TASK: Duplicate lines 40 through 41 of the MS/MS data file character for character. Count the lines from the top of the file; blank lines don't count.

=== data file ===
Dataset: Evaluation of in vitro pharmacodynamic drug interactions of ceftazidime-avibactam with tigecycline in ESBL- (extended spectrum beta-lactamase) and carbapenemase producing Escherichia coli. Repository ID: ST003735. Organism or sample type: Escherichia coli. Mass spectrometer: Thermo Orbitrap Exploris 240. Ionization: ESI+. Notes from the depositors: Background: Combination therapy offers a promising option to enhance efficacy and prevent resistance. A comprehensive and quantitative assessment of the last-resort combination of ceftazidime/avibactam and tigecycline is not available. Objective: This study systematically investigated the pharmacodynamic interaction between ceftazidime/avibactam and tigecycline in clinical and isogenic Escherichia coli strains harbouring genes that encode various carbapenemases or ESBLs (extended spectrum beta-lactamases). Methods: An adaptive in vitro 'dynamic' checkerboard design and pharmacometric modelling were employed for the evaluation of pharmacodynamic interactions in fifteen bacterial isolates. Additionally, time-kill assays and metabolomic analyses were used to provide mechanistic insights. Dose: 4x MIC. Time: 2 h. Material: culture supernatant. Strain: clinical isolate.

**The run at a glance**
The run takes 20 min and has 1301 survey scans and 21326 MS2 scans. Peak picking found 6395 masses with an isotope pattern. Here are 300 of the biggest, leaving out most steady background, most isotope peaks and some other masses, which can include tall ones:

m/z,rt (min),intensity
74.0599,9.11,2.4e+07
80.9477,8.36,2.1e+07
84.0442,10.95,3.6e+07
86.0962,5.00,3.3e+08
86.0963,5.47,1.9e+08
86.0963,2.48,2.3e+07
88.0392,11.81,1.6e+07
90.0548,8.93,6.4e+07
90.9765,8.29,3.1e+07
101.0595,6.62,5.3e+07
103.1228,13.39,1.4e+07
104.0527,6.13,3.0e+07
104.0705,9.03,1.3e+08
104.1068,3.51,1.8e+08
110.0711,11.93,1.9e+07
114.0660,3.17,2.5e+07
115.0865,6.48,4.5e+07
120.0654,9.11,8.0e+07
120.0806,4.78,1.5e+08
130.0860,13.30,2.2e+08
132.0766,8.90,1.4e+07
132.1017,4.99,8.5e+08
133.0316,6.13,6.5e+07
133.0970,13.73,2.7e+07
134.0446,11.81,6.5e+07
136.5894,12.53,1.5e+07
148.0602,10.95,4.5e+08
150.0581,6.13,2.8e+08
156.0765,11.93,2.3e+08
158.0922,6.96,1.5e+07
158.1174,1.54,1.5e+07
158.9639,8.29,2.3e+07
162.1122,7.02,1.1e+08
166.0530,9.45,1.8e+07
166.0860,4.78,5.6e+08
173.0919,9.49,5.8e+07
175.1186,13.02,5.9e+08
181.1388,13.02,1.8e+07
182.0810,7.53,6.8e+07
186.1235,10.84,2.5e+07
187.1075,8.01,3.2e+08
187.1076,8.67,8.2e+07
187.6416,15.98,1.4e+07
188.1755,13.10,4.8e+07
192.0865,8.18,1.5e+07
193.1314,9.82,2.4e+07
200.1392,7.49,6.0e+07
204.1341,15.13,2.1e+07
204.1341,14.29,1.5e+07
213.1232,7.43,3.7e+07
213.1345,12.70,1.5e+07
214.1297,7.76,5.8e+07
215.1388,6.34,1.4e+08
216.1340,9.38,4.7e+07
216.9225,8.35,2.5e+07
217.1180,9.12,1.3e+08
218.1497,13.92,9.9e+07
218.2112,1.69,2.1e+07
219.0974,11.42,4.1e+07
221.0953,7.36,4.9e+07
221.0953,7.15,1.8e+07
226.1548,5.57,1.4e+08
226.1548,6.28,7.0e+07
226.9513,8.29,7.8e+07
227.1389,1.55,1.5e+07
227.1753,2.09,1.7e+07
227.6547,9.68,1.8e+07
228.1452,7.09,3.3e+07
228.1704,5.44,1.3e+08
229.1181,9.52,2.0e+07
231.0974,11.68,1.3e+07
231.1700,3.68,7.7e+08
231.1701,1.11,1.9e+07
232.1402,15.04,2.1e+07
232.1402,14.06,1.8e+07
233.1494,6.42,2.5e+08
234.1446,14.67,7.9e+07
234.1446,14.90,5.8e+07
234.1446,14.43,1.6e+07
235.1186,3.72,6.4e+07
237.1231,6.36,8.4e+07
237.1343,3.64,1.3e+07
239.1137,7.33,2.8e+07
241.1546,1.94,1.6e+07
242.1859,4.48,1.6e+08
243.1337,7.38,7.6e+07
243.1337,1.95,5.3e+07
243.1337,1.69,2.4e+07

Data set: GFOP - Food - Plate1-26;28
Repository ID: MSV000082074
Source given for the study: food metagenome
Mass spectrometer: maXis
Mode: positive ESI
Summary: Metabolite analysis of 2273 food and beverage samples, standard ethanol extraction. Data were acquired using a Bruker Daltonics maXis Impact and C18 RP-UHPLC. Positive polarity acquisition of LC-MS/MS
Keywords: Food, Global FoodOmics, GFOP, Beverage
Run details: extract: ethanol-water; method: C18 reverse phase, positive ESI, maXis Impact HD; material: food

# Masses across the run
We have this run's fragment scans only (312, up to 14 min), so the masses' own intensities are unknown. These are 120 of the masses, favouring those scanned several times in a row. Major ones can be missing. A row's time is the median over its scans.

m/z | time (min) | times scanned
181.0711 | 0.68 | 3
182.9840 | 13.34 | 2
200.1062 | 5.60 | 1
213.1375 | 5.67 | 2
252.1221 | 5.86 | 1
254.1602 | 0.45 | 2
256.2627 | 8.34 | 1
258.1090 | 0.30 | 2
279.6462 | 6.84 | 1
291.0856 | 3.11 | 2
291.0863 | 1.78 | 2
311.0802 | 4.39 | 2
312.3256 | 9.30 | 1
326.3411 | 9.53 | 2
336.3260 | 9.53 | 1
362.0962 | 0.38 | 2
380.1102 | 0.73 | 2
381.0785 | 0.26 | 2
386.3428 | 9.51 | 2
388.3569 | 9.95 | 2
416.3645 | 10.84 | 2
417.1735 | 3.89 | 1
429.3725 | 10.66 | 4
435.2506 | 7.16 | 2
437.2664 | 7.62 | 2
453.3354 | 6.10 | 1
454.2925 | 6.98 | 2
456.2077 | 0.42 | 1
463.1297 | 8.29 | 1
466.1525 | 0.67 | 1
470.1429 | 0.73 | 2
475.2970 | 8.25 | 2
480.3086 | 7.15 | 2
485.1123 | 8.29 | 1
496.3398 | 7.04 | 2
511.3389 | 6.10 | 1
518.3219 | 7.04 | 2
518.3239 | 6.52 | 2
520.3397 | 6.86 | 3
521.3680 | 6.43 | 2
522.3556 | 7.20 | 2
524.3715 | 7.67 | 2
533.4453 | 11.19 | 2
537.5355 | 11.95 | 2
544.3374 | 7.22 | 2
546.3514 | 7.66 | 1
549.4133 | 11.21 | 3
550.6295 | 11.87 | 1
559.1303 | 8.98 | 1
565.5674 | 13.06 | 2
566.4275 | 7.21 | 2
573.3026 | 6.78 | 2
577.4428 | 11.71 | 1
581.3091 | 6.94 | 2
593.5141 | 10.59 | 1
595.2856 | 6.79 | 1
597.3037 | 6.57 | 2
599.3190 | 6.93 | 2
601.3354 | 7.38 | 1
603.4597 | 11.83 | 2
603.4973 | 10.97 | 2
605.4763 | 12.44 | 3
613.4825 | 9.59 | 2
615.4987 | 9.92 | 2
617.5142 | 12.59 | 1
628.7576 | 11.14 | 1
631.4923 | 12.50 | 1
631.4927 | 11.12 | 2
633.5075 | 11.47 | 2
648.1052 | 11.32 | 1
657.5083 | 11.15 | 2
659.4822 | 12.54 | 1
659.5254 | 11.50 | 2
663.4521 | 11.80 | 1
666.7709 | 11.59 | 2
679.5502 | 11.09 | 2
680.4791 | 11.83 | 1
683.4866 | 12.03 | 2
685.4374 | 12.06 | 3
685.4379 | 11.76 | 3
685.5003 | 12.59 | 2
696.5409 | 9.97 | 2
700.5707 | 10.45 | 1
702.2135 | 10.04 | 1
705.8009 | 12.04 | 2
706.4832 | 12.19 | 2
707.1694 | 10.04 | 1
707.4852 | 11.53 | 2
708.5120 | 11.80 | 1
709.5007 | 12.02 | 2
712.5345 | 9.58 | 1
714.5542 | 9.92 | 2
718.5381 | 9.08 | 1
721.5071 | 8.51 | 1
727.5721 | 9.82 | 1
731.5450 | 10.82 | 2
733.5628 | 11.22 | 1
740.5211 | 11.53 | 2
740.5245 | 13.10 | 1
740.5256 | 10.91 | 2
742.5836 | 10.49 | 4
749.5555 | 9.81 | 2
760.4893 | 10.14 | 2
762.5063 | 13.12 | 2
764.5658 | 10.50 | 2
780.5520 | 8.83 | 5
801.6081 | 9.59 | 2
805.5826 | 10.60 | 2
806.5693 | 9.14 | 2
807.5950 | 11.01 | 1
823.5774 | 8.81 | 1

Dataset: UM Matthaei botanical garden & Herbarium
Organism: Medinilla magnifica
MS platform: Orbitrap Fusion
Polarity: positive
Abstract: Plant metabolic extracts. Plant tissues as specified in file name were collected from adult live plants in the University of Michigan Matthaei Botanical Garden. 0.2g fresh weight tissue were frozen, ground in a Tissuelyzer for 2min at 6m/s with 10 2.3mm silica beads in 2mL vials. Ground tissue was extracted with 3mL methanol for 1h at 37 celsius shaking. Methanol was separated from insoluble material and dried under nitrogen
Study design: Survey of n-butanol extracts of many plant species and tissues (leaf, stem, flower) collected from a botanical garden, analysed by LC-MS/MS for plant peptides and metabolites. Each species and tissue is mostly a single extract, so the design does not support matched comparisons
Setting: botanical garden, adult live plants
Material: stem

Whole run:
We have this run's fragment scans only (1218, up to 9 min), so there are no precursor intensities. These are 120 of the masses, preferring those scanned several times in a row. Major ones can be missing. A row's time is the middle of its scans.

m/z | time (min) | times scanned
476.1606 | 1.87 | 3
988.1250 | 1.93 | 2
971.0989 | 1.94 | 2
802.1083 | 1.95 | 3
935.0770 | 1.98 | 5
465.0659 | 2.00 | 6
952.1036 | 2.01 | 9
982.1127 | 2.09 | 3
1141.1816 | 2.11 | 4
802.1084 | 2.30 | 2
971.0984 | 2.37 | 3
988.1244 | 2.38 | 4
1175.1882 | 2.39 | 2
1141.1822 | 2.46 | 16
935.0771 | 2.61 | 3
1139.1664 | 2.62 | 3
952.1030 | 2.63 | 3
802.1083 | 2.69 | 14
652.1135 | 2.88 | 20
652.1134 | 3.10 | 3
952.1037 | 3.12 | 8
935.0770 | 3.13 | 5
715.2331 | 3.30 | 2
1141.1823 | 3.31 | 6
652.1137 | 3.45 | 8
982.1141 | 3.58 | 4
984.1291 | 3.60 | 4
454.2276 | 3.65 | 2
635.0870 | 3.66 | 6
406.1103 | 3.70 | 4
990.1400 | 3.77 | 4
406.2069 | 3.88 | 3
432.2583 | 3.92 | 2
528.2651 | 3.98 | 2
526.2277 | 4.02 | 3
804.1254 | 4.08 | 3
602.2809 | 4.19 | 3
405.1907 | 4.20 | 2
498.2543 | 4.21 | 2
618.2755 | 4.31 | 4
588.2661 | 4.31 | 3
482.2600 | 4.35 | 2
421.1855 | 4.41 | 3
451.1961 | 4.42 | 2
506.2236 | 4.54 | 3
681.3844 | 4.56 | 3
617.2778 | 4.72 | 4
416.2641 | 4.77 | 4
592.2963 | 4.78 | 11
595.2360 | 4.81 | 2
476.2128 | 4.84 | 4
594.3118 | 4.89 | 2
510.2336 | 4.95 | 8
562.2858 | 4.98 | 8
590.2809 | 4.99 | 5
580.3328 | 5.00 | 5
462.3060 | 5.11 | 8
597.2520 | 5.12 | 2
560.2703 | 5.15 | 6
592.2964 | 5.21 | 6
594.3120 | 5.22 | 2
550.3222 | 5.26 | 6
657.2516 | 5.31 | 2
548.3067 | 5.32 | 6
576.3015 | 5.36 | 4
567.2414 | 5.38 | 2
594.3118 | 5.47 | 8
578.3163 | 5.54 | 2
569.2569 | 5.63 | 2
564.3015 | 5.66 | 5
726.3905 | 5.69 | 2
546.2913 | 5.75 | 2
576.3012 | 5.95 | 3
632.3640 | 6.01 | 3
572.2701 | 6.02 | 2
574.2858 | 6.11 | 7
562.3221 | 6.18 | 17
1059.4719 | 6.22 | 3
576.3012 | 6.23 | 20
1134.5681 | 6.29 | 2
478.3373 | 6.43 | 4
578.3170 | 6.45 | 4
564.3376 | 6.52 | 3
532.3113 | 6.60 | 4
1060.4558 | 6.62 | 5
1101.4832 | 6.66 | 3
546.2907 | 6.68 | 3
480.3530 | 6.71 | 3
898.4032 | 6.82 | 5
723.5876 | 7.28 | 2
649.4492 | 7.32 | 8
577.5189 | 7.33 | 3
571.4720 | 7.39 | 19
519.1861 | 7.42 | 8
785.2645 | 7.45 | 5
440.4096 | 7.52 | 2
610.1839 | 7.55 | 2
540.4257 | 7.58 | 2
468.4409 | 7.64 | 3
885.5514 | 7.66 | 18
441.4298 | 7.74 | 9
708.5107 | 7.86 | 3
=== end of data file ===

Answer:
173.0919,9.49,5.8e+07
175.1186,13.02,5.9e+08